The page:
Like or Dislike: Thumb up 8 Thumb down 1

  54. michael reynolds says:

    @JKB:

    You show your hand when you assume I’m a devotee of Mr. Obama, Mr. Jackson and Mr. Sharpton.

    The connection between those three? All black. Duh. And your assumption is based on what, exactly? Purely on the fact that they are black and I’m an Obama supporter. In your mind it must follow that if I support a black president I’m also a rabid fan of every black orator. Because. . . black.

    It’s funny. Racists work so hard at hiding it, but it always comes leaking out. Why don’t you guys just grow some balls and stop weaseling? Because right now you’re not just a racist, but a dishonest and cowardly one.

    Meanwhile, over here in reality I’ve never been able to stand Jackson or Sharpton. And I’ve never thought Obama was all that great as a speaker. He’s certainly competent, but he’s no spellbinder.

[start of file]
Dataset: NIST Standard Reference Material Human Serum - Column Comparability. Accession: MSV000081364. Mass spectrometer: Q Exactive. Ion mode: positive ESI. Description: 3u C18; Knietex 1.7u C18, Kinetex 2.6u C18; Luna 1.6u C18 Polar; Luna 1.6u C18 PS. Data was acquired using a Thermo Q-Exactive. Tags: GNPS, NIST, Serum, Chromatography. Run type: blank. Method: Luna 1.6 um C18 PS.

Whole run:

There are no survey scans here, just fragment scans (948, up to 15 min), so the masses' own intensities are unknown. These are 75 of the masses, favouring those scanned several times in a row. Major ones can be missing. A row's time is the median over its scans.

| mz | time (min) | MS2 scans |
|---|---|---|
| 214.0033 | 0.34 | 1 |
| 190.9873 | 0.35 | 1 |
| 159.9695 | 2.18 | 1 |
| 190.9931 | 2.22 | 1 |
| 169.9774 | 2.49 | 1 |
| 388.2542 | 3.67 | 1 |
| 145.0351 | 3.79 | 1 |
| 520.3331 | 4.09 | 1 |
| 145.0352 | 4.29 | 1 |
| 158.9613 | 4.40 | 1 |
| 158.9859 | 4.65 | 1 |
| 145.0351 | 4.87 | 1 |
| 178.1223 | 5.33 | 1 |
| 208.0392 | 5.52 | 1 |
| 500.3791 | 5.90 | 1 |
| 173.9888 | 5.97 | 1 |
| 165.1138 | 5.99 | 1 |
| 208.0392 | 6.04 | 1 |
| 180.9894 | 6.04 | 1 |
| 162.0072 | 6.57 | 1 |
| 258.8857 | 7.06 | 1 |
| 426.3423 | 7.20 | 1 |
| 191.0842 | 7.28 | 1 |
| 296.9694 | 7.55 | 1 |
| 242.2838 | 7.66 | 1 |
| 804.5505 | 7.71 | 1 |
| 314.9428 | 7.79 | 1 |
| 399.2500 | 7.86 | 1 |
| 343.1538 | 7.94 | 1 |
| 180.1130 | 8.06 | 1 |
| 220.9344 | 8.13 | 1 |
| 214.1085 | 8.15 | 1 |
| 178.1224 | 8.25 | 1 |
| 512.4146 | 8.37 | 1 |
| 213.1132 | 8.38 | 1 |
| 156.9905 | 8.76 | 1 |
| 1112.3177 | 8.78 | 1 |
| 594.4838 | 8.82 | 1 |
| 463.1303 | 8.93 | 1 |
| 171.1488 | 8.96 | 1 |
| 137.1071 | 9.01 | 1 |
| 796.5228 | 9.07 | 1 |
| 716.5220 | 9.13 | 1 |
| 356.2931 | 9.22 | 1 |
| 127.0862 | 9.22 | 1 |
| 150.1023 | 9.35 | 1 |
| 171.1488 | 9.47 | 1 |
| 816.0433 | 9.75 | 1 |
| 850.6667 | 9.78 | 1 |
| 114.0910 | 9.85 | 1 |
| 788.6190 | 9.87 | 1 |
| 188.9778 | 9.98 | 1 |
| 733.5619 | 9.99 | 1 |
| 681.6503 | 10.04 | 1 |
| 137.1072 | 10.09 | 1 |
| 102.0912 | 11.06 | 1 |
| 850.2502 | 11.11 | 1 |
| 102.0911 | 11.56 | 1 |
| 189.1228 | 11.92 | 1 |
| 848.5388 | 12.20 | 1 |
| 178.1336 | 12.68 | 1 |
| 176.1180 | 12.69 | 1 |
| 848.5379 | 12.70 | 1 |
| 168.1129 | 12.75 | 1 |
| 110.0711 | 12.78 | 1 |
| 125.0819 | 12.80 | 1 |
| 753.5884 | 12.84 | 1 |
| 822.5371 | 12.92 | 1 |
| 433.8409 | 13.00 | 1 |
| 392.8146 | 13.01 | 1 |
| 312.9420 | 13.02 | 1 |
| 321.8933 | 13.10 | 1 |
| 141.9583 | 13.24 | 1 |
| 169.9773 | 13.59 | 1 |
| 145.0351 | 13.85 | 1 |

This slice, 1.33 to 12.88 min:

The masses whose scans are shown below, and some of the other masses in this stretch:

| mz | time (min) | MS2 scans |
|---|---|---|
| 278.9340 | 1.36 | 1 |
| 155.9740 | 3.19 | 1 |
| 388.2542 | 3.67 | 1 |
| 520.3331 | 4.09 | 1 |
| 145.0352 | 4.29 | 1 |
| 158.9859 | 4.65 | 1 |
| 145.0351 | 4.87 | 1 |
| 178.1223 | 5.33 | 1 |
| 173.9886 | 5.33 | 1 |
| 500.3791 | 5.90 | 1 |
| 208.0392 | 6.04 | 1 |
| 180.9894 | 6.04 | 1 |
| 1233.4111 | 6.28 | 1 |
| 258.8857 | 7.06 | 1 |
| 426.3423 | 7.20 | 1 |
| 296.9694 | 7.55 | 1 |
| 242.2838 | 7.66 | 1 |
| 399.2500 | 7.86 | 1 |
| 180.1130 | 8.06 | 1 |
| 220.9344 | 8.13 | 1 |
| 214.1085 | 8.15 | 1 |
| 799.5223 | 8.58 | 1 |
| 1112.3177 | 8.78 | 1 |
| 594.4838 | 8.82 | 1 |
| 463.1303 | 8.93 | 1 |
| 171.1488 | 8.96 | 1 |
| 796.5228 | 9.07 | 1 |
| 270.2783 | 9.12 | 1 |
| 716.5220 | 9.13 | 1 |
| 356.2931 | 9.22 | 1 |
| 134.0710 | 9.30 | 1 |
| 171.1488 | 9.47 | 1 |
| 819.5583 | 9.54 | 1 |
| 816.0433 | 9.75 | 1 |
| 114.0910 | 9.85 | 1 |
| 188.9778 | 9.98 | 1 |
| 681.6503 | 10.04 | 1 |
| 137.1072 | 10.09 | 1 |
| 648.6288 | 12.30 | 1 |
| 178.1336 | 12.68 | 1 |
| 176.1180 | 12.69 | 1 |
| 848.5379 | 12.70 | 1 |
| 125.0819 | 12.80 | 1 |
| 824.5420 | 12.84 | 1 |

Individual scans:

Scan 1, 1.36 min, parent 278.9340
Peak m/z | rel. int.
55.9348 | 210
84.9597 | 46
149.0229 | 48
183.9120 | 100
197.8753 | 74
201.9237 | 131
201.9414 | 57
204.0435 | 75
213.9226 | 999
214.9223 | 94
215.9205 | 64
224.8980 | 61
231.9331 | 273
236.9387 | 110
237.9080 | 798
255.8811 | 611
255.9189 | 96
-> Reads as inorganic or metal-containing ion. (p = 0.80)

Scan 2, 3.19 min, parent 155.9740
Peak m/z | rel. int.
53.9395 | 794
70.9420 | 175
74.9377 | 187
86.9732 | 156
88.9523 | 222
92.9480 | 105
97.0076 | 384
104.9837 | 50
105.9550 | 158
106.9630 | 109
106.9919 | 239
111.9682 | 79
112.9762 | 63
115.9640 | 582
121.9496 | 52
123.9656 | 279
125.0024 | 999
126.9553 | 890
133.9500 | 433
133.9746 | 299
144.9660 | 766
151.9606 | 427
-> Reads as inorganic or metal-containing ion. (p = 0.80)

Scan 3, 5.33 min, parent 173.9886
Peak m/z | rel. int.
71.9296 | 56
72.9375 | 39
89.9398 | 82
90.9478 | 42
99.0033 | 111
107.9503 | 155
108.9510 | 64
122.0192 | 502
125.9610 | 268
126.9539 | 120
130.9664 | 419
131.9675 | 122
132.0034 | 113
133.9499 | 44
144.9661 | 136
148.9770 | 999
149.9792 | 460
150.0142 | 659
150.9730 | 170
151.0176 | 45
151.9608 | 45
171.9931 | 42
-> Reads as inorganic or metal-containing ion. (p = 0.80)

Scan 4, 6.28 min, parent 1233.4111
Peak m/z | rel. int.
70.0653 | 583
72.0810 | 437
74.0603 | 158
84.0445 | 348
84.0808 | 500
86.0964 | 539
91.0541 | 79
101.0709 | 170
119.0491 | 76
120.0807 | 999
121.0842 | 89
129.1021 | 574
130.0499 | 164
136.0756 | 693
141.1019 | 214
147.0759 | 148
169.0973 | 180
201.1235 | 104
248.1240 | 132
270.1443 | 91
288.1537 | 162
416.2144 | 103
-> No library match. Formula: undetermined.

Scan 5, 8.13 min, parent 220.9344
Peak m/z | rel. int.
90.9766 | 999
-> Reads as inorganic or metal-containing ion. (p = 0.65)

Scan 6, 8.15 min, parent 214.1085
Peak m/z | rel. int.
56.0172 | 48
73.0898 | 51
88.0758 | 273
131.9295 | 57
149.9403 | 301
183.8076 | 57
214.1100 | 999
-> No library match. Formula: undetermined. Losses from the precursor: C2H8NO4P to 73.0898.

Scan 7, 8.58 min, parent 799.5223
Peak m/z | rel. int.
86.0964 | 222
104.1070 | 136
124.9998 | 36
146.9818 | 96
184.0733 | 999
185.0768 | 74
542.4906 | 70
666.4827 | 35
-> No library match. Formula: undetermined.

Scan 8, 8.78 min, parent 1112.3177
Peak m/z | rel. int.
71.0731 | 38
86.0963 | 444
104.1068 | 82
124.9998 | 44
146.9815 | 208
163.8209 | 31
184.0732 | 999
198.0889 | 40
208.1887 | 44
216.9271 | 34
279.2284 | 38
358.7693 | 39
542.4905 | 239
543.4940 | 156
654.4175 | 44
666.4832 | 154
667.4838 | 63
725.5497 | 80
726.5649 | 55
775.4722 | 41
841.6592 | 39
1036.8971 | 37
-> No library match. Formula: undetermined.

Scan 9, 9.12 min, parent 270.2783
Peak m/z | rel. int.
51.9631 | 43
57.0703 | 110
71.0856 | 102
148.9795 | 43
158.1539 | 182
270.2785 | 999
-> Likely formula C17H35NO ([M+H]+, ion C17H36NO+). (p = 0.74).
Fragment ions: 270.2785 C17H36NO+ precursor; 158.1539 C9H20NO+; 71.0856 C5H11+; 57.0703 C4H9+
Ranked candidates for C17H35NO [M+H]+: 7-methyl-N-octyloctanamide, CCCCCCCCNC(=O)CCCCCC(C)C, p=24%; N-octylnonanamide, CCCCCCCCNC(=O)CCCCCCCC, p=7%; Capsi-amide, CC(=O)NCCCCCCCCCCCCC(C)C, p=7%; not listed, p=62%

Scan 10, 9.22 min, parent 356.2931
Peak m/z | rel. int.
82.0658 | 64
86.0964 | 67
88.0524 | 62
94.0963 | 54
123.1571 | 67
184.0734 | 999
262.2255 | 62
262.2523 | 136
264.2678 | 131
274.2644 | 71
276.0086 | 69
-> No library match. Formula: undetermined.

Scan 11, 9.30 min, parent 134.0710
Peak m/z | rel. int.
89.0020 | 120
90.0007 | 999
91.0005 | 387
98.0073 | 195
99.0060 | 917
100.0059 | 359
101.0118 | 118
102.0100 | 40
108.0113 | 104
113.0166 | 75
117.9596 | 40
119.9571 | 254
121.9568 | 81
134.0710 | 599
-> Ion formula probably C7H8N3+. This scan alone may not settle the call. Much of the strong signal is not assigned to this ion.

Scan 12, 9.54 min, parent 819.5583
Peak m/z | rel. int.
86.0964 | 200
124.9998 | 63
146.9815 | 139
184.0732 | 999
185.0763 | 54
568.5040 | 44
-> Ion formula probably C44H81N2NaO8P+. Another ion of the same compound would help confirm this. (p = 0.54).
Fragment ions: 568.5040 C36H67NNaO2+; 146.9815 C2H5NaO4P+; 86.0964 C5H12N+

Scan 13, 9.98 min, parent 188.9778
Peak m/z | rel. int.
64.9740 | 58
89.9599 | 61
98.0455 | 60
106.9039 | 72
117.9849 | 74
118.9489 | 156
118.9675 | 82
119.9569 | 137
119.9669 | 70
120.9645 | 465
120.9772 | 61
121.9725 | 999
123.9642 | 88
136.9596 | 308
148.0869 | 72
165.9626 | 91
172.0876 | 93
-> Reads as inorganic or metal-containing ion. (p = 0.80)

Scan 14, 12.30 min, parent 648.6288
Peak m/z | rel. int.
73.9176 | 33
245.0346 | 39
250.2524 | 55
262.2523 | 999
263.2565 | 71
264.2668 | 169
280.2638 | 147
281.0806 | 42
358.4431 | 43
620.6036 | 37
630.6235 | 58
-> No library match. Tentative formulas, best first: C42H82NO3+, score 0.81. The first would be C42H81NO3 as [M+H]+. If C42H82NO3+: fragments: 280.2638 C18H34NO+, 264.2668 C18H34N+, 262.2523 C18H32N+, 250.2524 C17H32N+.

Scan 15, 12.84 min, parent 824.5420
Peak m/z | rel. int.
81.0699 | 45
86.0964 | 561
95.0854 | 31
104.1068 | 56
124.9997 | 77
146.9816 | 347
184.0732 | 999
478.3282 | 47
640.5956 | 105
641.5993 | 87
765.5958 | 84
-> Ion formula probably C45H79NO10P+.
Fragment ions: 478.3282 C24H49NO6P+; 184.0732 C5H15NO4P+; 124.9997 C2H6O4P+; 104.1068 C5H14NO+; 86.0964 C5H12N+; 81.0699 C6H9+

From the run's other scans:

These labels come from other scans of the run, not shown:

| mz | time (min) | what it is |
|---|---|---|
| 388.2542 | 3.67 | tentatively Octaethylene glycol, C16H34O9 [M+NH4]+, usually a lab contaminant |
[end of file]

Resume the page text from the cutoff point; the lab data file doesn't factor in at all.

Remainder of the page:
Like or Dislike: Thumb up 14 Thumb down 0

  55. grumpy realist says:

    @michael reynolds: Yes, but are these people intelligent enough to pull it off?

    From what I’ve seen, the chances are high that the conservo-entertainment complex will take them over, lock, stock, and .45 rifle. It’s so much more soothing to turn into a talking head on Fox News and natter on about Teh Eebil Libruls and write books to sell to the marks Upstanding Real Americans rather than, y’know, to actually WORK.

    Basically, they’re too lazy and having too much fun swimming around in their paranoid crazydreams to actually make them come real.

    Like or Dislike: Thumb up 3 Thumb down 0

  56. michael reynolds says:

    @grumpy realist:

    I think the big difference is in the population. Americans are nowhere near as scared, angry and desperate as Germans were post WW1 and in the ensuing Depression. Also, the days when you could seize a newspaper and the radio station and thus control the media has long-since passed. And the American Army is not the Prussian-dominated Wehrmacht.